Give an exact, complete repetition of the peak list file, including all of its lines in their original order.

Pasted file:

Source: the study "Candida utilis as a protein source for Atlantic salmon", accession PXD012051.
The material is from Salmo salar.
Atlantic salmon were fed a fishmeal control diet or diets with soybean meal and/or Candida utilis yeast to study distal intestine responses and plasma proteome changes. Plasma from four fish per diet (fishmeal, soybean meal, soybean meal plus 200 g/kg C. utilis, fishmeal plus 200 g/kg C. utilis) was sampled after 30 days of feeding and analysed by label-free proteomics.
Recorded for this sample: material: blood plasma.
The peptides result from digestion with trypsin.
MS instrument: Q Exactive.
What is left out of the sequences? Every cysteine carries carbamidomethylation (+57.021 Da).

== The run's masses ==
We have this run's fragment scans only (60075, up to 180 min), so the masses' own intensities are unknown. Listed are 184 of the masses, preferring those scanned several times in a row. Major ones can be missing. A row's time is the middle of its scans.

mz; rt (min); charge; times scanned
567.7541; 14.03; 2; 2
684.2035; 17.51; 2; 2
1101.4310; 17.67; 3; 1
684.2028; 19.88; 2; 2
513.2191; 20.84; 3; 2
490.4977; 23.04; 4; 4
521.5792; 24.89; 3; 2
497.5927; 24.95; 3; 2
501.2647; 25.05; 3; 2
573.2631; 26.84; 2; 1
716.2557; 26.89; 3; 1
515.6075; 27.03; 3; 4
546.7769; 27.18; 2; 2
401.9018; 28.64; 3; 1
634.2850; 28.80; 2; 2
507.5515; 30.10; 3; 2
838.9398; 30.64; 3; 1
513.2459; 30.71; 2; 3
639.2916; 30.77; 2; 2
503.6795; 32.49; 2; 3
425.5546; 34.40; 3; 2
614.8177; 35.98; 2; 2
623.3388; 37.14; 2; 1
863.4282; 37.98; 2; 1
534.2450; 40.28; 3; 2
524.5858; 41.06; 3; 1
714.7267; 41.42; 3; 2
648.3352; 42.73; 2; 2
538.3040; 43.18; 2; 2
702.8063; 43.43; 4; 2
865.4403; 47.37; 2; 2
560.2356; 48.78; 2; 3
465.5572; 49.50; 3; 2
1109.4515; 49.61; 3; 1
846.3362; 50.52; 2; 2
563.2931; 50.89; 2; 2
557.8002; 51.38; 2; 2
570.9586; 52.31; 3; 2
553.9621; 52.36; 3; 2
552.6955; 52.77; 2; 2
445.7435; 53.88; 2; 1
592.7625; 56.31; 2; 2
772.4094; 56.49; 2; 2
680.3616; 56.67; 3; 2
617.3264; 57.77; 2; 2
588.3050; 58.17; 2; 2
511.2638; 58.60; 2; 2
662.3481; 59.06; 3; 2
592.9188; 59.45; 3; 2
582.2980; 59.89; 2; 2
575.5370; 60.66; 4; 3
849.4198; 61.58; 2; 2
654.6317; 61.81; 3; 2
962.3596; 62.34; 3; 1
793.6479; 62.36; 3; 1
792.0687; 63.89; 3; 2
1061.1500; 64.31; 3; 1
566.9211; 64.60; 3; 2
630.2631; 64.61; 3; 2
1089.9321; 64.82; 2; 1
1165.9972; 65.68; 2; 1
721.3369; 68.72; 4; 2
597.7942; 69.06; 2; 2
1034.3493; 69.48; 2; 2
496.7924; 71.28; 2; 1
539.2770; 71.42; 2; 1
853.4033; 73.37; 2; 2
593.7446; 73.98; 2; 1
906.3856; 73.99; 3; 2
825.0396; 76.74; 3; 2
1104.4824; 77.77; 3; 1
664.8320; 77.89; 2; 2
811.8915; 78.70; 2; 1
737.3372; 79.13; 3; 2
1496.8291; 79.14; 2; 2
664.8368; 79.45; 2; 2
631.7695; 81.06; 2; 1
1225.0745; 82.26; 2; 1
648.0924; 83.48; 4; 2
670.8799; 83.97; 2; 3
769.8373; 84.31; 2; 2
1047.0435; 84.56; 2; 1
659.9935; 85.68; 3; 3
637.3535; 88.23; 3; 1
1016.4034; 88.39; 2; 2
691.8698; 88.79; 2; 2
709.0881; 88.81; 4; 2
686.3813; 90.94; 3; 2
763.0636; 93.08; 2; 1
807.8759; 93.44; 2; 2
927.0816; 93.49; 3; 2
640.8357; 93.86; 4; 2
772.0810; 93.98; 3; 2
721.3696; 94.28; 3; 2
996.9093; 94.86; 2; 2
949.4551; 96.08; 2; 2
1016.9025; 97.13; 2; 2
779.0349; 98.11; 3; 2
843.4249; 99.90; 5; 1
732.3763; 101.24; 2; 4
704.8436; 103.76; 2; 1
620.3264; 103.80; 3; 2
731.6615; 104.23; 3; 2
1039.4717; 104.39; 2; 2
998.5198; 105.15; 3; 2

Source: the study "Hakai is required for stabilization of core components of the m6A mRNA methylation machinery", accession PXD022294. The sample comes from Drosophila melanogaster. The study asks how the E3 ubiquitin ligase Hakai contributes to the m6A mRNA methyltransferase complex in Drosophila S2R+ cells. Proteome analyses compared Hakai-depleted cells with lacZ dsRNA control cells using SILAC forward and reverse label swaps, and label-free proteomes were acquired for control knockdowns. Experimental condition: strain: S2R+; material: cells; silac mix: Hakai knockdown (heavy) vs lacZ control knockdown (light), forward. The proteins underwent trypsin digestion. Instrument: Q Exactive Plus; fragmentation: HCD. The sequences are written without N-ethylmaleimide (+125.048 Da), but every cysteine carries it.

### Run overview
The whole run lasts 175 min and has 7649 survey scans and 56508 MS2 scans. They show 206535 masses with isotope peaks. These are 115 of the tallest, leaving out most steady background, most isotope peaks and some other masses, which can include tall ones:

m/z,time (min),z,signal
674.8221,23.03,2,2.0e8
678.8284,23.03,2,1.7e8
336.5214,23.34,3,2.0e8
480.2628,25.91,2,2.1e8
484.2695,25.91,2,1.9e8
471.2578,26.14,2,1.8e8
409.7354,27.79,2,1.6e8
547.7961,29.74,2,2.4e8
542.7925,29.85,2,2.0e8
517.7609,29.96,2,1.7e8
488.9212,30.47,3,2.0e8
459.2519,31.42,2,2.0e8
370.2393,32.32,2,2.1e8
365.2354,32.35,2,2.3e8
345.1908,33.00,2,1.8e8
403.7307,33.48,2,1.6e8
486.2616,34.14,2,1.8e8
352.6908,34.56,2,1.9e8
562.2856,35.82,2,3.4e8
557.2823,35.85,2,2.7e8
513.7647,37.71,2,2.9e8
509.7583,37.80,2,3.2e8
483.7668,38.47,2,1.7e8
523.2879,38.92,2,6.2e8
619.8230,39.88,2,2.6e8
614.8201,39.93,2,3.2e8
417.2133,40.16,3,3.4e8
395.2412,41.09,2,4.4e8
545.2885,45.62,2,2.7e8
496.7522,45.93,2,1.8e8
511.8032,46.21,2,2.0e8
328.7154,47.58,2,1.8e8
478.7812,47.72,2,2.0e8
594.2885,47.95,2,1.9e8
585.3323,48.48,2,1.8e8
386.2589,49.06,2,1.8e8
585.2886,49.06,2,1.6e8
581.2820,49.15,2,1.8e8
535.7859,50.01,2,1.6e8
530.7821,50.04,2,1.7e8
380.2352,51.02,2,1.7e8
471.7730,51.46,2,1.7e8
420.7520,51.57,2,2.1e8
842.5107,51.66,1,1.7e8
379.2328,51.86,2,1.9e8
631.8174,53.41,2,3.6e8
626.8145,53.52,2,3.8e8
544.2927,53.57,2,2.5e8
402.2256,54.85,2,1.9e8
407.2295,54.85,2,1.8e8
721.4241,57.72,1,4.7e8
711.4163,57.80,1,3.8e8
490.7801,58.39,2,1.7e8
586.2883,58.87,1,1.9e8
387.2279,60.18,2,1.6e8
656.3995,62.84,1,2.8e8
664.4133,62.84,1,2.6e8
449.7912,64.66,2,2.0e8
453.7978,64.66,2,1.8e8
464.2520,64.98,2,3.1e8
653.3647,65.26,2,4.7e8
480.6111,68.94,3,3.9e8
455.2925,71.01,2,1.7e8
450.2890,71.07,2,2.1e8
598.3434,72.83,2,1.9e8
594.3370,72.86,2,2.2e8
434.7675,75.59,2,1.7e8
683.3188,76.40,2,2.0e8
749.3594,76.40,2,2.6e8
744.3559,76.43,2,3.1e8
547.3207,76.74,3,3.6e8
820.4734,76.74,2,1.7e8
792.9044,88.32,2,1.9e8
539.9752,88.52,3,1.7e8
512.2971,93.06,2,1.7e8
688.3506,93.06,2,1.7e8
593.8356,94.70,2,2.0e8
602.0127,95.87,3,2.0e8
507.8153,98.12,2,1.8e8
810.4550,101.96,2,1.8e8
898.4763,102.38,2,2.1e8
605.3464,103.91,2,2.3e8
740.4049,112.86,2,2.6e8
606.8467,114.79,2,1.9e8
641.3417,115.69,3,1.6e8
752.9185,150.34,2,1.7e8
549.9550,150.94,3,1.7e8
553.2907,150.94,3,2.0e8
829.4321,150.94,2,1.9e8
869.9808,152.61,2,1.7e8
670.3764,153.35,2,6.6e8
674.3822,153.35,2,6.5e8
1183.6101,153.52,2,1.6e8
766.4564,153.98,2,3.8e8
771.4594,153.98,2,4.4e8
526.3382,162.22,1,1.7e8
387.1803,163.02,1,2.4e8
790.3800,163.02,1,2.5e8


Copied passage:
Source: the study "Candida utilis as a protein source for Atlantic salmon", accession PXD012051.
The material is from Salmo salar.
Atlantic salmon were fed a fishmeal control diet or diets with soybean meal and/or Candida utilis yeast to study distal intestine responses and plasma proteome changes. Plasma from four fish per diet (fishmeal, soybean meal, soybean meal plus 200 g/kg C. utilis, fishmeal plus 200 g/kg C. utilis) was sampled after 30 days of feeding and analysed by label-free proteomics.
Recorded for this sample: material: blood plasma.
The peptides result from digestion with trypsin.
MS instrument: Q Exactive.
What is left out of the sequences? Every cysteine carries carbamidomethylation (+57.021 Da).

== The run's masses ==
We have this run's fragment scans only (60075, up to 180 min), so the masses' own intensities are unknown. Listed are 184 of the masses, preferring those scanned several times in a row. Major ones can be missing. A row's time is the middle of its scans.

mz; rt (min); charge; times scanned
567.7541; 14.03; 2; 2
684.2035; 17.51; 2; 2
1101.4310; 17.67; 3; 1
684.2028; 19.88; 2; 2
513.2191; 20.84; 3; 2
490.4977; 23.04; 4; 4
521.5792; 24.89; 3; 2
497.5927; 24.95; 3; 2
501.2647; 25.05; 3; 2
573.2631; 26.84; 2; 1
716.2557; 26.89; 3; 1
515.6075; 27.03; 3; 4
546.7769; 27.18; 2; 2
401.9018; 28.64; 3; 1
634.2850; 28.80; 2; 2
507.5515; 30.10; 3; 2
838.9398; 30.64; 3; 1
513.2459; 30.71; 2; 3
639.2916; 30.77; 2; 2
503.6795; 32.49; 2; 3
425.5546; 34.40; 3; 2
614.8177; 35.98; 2; 2
623.3388; 37.14; 2; 1
863.4282; 37.98; 2; 1
534.2450; 40.28; 3; 2
524.5858; 41.06; 3; 1
714.7267; 41.42; 3; 2
648.3352; 42.73; 2; 2
538.3040; 43.18; 2; 2
702.8063; 43.43; 4; 2
865.4403; 47.37; 2; 2
560.2356; 48.78; 2; 3
465.5572; 49.50; 3; 2
1109.4515; 49.61; 3; 1
846.3362; 50.52; 2; 2
563.2931; 50.89; 2; 2
557.8002; 51.38; 2; 2
570.9586; 52.31; 3; 2
553.9621; 52.36; 3; 2
552.6955; 52.77; 2; 2
445.7435; 53.88; 2; 1
592.7625; 56.31; 2; 2
772.4094; 56.49; 2; 2
680.3616; 56.67; 3; 2
617.3264; 57.77; 2; 2
588.3050; 58.17; 2; 2
511.2638; 58.60; 2; 2
662.3481; 59.06; 3; 2
592.9188; 59.45; 3; 2
582.2980; 59.89; 2; 2
575.5370; 60.66; 4; 3
849.4198; 61.58; 2; 2
654.6317; 61.81; 3; 2
962.3596; 62.34; 3; 1
793.6479; 62.36; 3; 1
792.0687; 63.89; 3; 2
1061.1500; 64.31; 3; 1
566.9211; 64.60; 3; 2
630.2631; 64.61; 3; 2
1089.9321; 64.82; 2; 1
1165.9972; 65.68; 2; 1
721.3369; 68.72; 4; 2
597.7942; 69.06; 2; 2
1034.3493; 69.48; 2; 2
496.7924; 71.28; 2; 1
539.2770; 71.42; 2; 1
853.4033; 73.37; 2; 2
593.7446; 73.98; 2; 1
906.3856; 73.99; 3; 2
825.0396; 76.74; 3; 2
1104.4824; 77.77; 3; 1
664.8320; 77.89; 2; 2
811.8915; 78.70; 2; 1
737.3372; 79.13; 3; 2
1496.8291; 79.14; 2; 2
664.8368; 79.45; 2; 2
631.7695; 81.06; 2; 1
1225.0745; 82.26; 2; 1
648.0924; 83.48; 4; 2
670.8799; 83.97; 2; 3
769.8373; 84.31; 2; 2
1047.0435; 84.56; 2; 1
659.9935; 85.68; 3; 3
637.3535; 88.23; 3; 1
1016.4034; 88.39; 2; 2
691.8698; 88.79; 2; 2
709.0881; 88.81; 4; 2
686.3813; 90.94; 3; 2
763.0636; 93.08; 2; 1
807.8759; 93.44; 2; 2
927.0816; 93.49; 3; 2
640.8357; 93.86; 4; 2
772.0810; 93.98; 3; 2
721.3696; 94.28; 3; 2
996.9093; 94.86; 2; 2
949.4551; 96.08; 2; 2
1016.9025; 97.13; 2; 2
779.0349; 98.11; 3; 2
843.4249; 99.90; 5; 1
732.3763; 101.24; 2; 4
704.8436; 103.76; 2; 1
620.3264; 103.80; 3; 2
731.6615; 104.23; 3; 2
1039.4717; 104.39; 2; 2
998.5198; 105.15; 3; 2

Source: the study "Hakai is required for stabilization of core components of the m6A mRNA methylation machinery", accession PXD022294. The sample comes from Drosophila melanogaster. The study asks how the E3 ubiquitin ligase Hakai contributes to the m6A mRNA methyltransferase complex in Drosophila S2R+ cells. Proteome analyses compared Hakai-depleted cells with lacZ dsRNA control cells using SILAC forward and reverse label swaps, and label-free proteomes were acquired for control knockdowns. Experimental condition: strain: S2R+; material: cells; silac mix: Hakai knockdown (heavy) vs lacZ control knockdown (light), forward. The proteins underwent trypsin digestion. Instrument: Q Exactive Plus; fragmentation: HCD. The sequences are written without N-ethylmaleimide (+125.048 Da), but every cysteine carries it.

### Run overview
The whole run lasts 175 min and has 7649 survey scans and 56508 MS2 scans. They show 206535 masses with isotope peaks. These are 115 of the tallest, leaving out most steady background, most isotope peaks and some other masses, which can include tall ones:

m/z,time (min),z,signal
674.8221,23.03,2,2.0e8
678.8284,23.03,2,1.7e8
336.5214,23.34,3,2.0e8
480.2628,25.91,2,2.1e8
484.2695,25.91,2,1.9e8
471.2578,26.14,2,1.8e8
409.7354,27.79,2,1.6e8
547.7961,29.74,2,2.4e8
542.7925,29.85,2,2.0e8
517.7609,29.96,2,1.7e8
488.9212,30.47,3,2.0e8
459.2519,31.42,2,2.0e8
370.2393,32.32,2,2.1e8
365.2354,32.35,2,2.3e8
345.1908,33.00,2,1.8e8
403.7307,33.48,2,1.6e8
486.2616,34.14,2,1.8e8
352.6908,34.56,2,1.9e8
562.2856,35.82,2,3.4e8
557.2823,35.85,2,2.7e8
513.7647,37.71,2,2.9e8
509.7583,37.80,2,3.2e8
483.7668,38.47,2,1.7e8
523.2879,38.92,2,6.2e8
619.8230,39.88,2,2.6e8
614.8201,39.93,2,3.2e8
417.2133,40.16,3,3.4e8
395.2412,41.09,2,4.4e8
545.2885,45.62,2,2.7e8
496.7522,45.93,2,1.8e8
511.8032,46.21,2,2.0e8
328.7154,47.58,2,1.8e8
478.7812,47.72,2,2.0e8
594.2885,47.95,2,1.9e8
585.3323,48.48,2,1.8e8
386.2589,49.06,2,1.8e8
585.2886,49.06,2,1.6e8
581.2820,49.15,2,1.8e8
535.7859,50.01,2,1.6e8
530.7821,50.04,2,1.7e8
380.2352,51.02,2,1.7e8
471.7730,51.46,2,1.7e8
420.7520,51.57,2,2.1e8
842.5107,51.66,1,1.7e8
379.2328,51.86,2,1.9e8
631.8174,53.41,2,3.6e8
626.8145,53.52,2,3.8e8
544.2927,53.57,2,2.5e8
402.2256,54.85,2,1.9e8
407.2295,54.85,2,1.8e8
721.4241,57.72,1,4.7e8
711.4163,57.80,1,3.8e8
490.7801,58.39,2,1.7e8
586.2883,58.87,1,1.9e8
387.2279,60.18,2,1.6e8
656.3995,62.84,1,2.8e8
664.4133,62.84,1,2.6e8
449.7912,64.66,2,2.0e8
453.7978,64.66,2,1.8e8
464.2520,64.98,2,3.1e8
653.3647,65.26,2,4.7e8
480.6111,68.94,3,3.9e8
455.2925,71.01,2,1.7e8
450.2890,71.07,2,2.1e8
598.3434,72.83,2,1.9e8
594.3370,72.86,2,2.2e8
434.7675,75.59,2,1.7e8
683.3188,76.40,2,2.0e8
749.3594,76.40,2,2.6e8
744.3559,76.43,2,3.1e8
547.3207,76.74,3,3.6e8
820.4734,76.74,2,1.7e8
792.9044,88.32,2,1.9e8
539.9752,88.52,3,1.7e8
512.2971,93.06,2,1.7e8
688.3506,93.06,2,1.7e8
593.8356,94.70,2,2.0e8
602.0127,95.87,3,2.0e8
507.8153,98.12,2,1.8e8
810.4550,101.96,2,1.8e8
898.4763,102.38,2,2.1e8
605.3464,103.91,2,2.3e8
740.4049,112.86,2,2.6e8
606.8467,114.79,2,1.9e8
641.3417,115.69,3,1.6e8
752.9185,150.34,2,1.7e8
549.9550,150.94,3,1.7e8
553.2907,150.94,3,2.0e8
829.4321,150.94,2,1.9e8
869.9808,152.61,2,1.7e8
670.3764,153.35,2,6.6e8
674.3822,153.35,2,6.5e8
1183.6101,153.52,2,1.6e8
766.4564,153.98,2,3.8e8
771.4594,153.98,2,4.4e8
526.3382,162.22,1,1.7e8
387.1803,163.02,1,2.4e8
790.3800,163.02,1,2.5e8